Symptoms of leukopenia vary from person to person and depend on the cause and severity of the problem. Lack of energy, headache, fever, and irritability are common symptoms. You may also notice that you may have more infections and sores in your mouth. Sometimes, a person with leukopenia may develop a desire for warm liquids. Complications of leukopenia may include:

  • Anemia. Anemia will result in decreased red blood cell and hemoglobin levels.
  • Abnormal Period. Women may have exceptionally heavy bleeding or abnormal bleeding.
  • Neurasthenia. Neurasthenia results in chronic fatigue, headache, and irritability.
  • Thrombocytopenia. As leukopenia progresses, platelets in your blood may decrease resulting in a condition called thrombocytopenia.
  • Stomatitis. Stomatitis is characterized by infections in the mouth causing sores on the gums, lips, and tongue.
  • Pneumonia. Pneumonia, or infection of the lungs, may result from decreased white blood cells that would normally fight this type of infection.
  • Liver abscesses. Although rare, one of the most deadly results of leukopenia is the possible development of a liver abscess from an infection in the liver.
Tests to diagnose: 

When diagnosing an individual for leukopenia, it is imperative to consider the patient’s history. He or she may have undergone chemotherapy in the past or may have been exposed to certain types of radiation. However, the following laboratory workups are usually done:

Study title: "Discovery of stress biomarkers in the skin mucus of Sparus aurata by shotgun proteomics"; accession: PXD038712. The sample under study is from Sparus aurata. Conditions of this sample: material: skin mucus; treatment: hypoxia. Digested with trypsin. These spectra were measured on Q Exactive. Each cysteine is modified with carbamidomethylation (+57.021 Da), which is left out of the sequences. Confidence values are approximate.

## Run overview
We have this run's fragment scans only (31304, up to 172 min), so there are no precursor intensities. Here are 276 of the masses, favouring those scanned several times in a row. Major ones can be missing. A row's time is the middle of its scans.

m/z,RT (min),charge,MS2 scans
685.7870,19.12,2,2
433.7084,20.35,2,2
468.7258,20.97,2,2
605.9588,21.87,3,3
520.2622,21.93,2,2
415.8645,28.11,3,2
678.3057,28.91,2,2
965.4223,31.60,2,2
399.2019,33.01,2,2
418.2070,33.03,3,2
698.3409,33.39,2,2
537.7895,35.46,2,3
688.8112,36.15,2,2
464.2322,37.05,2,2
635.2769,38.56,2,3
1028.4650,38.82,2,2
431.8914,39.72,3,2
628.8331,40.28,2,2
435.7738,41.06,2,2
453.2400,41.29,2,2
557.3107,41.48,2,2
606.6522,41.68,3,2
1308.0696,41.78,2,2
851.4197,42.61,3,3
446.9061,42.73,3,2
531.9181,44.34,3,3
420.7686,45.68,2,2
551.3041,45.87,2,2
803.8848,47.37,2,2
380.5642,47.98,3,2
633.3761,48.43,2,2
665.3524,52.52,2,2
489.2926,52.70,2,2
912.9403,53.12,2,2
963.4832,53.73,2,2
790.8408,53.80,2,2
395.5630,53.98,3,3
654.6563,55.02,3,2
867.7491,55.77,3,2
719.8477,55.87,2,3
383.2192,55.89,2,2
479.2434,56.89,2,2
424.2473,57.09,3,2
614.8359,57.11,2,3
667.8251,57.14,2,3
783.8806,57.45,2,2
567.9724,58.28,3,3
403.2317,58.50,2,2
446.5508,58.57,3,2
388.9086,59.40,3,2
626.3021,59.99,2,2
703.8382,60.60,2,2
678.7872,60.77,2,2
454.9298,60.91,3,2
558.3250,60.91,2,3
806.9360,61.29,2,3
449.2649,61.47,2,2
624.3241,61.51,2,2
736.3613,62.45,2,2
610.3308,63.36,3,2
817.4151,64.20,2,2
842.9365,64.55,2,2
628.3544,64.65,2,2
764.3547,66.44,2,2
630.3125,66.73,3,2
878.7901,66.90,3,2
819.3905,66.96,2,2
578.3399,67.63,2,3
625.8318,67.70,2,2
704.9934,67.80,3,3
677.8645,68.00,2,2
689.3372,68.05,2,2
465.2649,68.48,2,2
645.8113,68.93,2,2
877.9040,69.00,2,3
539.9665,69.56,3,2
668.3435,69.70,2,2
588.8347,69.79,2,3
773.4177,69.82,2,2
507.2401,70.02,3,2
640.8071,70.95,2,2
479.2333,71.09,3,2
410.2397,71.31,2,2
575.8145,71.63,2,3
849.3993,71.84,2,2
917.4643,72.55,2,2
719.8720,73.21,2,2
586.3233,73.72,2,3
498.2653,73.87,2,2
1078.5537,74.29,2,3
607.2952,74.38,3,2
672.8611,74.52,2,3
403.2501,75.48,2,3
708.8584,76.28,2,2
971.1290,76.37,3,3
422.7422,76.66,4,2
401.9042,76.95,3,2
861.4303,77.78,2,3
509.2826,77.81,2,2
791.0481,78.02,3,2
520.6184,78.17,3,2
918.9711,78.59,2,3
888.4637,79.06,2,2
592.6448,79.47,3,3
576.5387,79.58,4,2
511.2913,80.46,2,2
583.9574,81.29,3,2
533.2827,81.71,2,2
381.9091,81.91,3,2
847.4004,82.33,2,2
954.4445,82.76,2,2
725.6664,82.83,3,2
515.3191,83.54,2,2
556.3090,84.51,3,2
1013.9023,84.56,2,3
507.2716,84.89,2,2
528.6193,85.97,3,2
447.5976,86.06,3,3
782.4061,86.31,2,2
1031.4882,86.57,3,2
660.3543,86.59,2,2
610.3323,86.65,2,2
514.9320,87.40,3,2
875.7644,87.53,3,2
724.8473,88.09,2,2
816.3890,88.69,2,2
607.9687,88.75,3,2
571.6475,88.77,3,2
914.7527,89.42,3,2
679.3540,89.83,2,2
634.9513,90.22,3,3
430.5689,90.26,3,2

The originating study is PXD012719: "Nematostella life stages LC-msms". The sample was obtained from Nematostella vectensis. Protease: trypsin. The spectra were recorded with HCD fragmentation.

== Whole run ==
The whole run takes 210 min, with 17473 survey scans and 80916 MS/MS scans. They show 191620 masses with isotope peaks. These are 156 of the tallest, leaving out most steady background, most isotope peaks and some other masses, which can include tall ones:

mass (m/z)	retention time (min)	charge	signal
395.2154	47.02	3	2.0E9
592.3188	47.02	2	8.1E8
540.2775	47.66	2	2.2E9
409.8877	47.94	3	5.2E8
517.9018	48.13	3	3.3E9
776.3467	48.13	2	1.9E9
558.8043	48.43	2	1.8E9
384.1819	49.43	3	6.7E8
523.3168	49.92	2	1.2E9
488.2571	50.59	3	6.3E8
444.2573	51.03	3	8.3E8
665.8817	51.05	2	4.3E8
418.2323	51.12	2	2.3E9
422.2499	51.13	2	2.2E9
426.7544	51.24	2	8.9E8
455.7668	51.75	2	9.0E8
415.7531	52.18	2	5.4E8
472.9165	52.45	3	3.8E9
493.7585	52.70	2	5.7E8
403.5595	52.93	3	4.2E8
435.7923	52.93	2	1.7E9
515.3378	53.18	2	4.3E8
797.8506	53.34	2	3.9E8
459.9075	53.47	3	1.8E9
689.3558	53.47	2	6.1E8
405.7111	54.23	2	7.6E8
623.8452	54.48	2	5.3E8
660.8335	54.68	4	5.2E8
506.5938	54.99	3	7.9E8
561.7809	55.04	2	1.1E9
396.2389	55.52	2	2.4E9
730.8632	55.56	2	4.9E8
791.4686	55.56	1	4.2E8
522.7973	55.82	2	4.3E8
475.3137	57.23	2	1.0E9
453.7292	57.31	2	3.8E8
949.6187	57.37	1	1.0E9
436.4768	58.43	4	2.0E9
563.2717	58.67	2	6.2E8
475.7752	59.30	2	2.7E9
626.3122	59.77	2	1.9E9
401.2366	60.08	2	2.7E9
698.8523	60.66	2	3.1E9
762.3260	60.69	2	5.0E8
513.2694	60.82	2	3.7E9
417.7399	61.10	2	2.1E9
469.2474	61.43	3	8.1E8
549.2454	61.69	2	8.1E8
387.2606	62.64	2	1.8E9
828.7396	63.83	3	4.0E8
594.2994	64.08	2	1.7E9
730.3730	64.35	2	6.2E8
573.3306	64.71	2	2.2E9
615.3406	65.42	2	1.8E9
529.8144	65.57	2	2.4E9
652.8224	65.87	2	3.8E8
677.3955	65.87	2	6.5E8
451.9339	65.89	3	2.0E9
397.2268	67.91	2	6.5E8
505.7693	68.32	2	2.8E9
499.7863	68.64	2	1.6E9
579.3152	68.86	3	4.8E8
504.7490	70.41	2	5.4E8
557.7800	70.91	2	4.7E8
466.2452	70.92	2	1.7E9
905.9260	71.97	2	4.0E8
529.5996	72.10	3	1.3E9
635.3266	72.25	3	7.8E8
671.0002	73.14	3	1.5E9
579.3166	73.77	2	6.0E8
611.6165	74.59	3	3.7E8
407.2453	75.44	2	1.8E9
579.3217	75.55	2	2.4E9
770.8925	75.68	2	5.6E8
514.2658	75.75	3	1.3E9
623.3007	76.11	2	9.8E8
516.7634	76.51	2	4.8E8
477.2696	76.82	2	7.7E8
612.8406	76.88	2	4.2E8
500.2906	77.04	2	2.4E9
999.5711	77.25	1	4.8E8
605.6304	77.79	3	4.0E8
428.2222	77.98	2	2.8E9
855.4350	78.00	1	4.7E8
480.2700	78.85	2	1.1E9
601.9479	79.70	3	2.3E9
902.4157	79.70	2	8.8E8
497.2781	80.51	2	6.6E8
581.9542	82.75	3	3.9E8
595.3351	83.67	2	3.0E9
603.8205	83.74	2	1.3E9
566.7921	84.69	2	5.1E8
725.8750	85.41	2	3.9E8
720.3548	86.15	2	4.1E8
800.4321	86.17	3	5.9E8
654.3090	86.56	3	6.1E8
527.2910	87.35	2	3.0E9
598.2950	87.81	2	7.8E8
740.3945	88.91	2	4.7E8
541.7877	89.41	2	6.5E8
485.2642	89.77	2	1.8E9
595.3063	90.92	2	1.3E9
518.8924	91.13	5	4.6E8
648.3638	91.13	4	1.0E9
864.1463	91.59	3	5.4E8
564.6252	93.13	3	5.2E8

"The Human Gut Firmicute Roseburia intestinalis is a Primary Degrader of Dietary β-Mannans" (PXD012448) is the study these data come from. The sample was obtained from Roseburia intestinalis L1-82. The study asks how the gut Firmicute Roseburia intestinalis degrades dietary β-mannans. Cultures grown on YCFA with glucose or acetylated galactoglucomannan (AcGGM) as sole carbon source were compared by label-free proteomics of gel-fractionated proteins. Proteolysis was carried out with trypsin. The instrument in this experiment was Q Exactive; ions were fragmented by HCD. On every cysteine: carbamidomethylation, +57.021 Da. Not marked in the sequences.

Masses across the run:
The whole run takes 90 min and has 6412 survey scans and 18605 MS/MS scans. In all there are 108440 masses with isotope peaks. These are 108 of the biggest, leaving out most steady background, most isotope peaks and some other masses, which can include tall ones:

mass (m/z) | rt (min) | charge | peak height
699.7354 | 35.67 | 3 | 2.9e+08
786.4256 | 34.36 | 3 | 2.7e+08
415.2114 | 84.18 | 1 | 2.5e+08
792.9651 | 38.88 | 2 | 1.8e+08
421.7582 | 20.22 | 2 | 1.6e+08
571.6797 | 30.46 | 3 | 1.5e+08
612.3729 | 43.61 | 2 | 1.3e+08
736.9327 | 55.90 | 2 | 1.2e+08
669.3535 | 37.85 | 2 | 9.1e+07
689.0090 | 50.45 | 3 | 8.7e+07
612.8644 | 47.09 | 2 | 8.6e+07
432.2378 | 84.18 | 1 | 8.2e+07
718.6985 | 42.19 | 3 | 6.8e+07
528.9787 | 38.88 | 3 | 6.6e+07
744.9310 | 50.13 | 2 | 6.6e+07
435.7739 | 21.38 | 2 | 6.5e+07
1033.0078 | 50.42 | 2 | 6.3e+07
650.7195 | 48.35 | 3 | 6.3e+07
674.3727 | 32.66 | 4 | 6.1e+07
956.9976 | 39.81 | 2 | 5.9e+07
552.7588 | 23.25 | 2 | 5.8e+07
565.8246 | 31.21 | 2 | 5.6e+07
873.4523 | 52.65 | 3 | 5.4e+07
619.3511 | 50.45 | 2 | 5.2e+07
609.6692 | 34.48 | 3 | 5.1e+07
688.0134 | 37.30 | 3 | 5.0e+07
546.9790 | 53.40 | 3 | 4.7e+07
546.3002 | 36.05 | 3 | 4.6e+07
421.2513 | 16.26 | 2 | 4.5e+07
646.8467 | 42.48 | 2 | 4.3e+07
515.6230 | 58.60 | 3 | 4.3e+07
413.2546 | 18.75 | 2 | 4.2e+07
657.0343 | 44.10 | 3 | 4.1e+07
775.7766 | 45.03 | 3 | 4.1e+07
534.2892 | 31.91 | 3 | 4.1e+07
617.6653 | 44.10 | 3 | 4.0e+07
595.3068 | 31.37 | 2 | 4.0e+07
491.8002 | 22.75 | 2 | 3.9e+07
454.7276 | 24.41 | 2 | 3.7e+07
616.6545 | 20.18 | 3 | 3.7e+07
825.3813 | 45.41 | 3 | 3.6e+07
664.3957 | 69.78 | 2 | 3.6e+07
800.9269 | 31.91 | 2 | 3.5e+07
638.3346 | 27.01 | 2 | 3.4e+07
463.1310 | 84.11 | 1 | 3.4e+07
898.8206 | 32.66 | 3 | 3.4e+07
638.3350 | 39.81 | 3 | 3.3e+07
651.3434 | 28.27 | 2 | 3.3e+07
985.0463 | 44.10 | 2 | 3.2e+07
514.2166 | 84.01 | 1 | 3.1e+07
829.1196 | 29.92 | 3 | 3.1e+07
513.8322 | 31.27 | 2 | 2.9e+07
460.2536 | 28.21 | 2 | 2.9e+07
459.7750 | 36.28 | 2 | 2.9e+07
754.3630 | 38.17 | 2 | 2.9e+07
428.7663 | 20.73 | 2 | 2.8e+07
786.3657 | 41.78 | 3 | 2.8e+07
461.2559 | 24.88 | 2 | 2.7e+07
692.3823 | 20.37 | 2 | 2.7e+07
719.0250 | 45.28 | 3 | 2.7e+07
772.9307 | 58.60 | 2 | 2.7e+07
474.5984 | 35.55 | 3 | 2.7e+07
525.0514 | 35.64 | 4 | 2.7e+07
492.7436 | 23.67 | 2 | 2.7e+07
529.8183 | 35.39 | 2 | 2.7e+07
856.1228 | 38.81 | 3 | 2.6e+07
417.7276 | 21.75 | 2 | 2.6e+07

• CBC
  • Platelet count
  • Urinalysis
  • Sedimentation Rate
  • Differential count
  • Chemistry panel
  • Febrile Agglutinins
  • ANA
  • Serum protein electrophoresis
  • B12 and Folate Deficiencies

When the above mentioned tests are already done, the next procedures carried out are bone marrow examinations and hematology consultation. The following other tests may also be useful in diagnosing leukopenia:

  • Bone scan for metastatic neoplasm
  • CT scan to detect splenomegaly, liver disease and neoplasm
  • Donath–Landsteiner test (paroxysmal cold hemoglobinuria)
  • Liver and spleen scan
  • Lymph node biopsy for Hodgkin’s disease and presence of metastasis
  • Skeletal survey if there’s any metastatic neoplasm.

Leukopenia is treated by stimulating the bone marrow so additional white blood cells can be produced. Steroids can be used to stimulate the bone marrow, as can cytokine or chemotherapy. Eastern medication often prescribed DangGui Bu Xue, a method of tonifying the blood. These may be combined with tangkuei or Tan kuei to assist in the production of blood cells and eliminating toxins in the blood which can be impacting the white blood cells. Patients will often be given multivitamins which contain copper and zinc to ensure that the body has enough nutrients to produce healthy blood cells.

In addition to helping your body grow new white blood cells, the patient will usually be put on medication that can be used to eliminate any infectious diseases that are putting stress on the immune system. This will allow the new white blood cells to flourish. Medication needed for this treatment will vary based on the nature of the infection.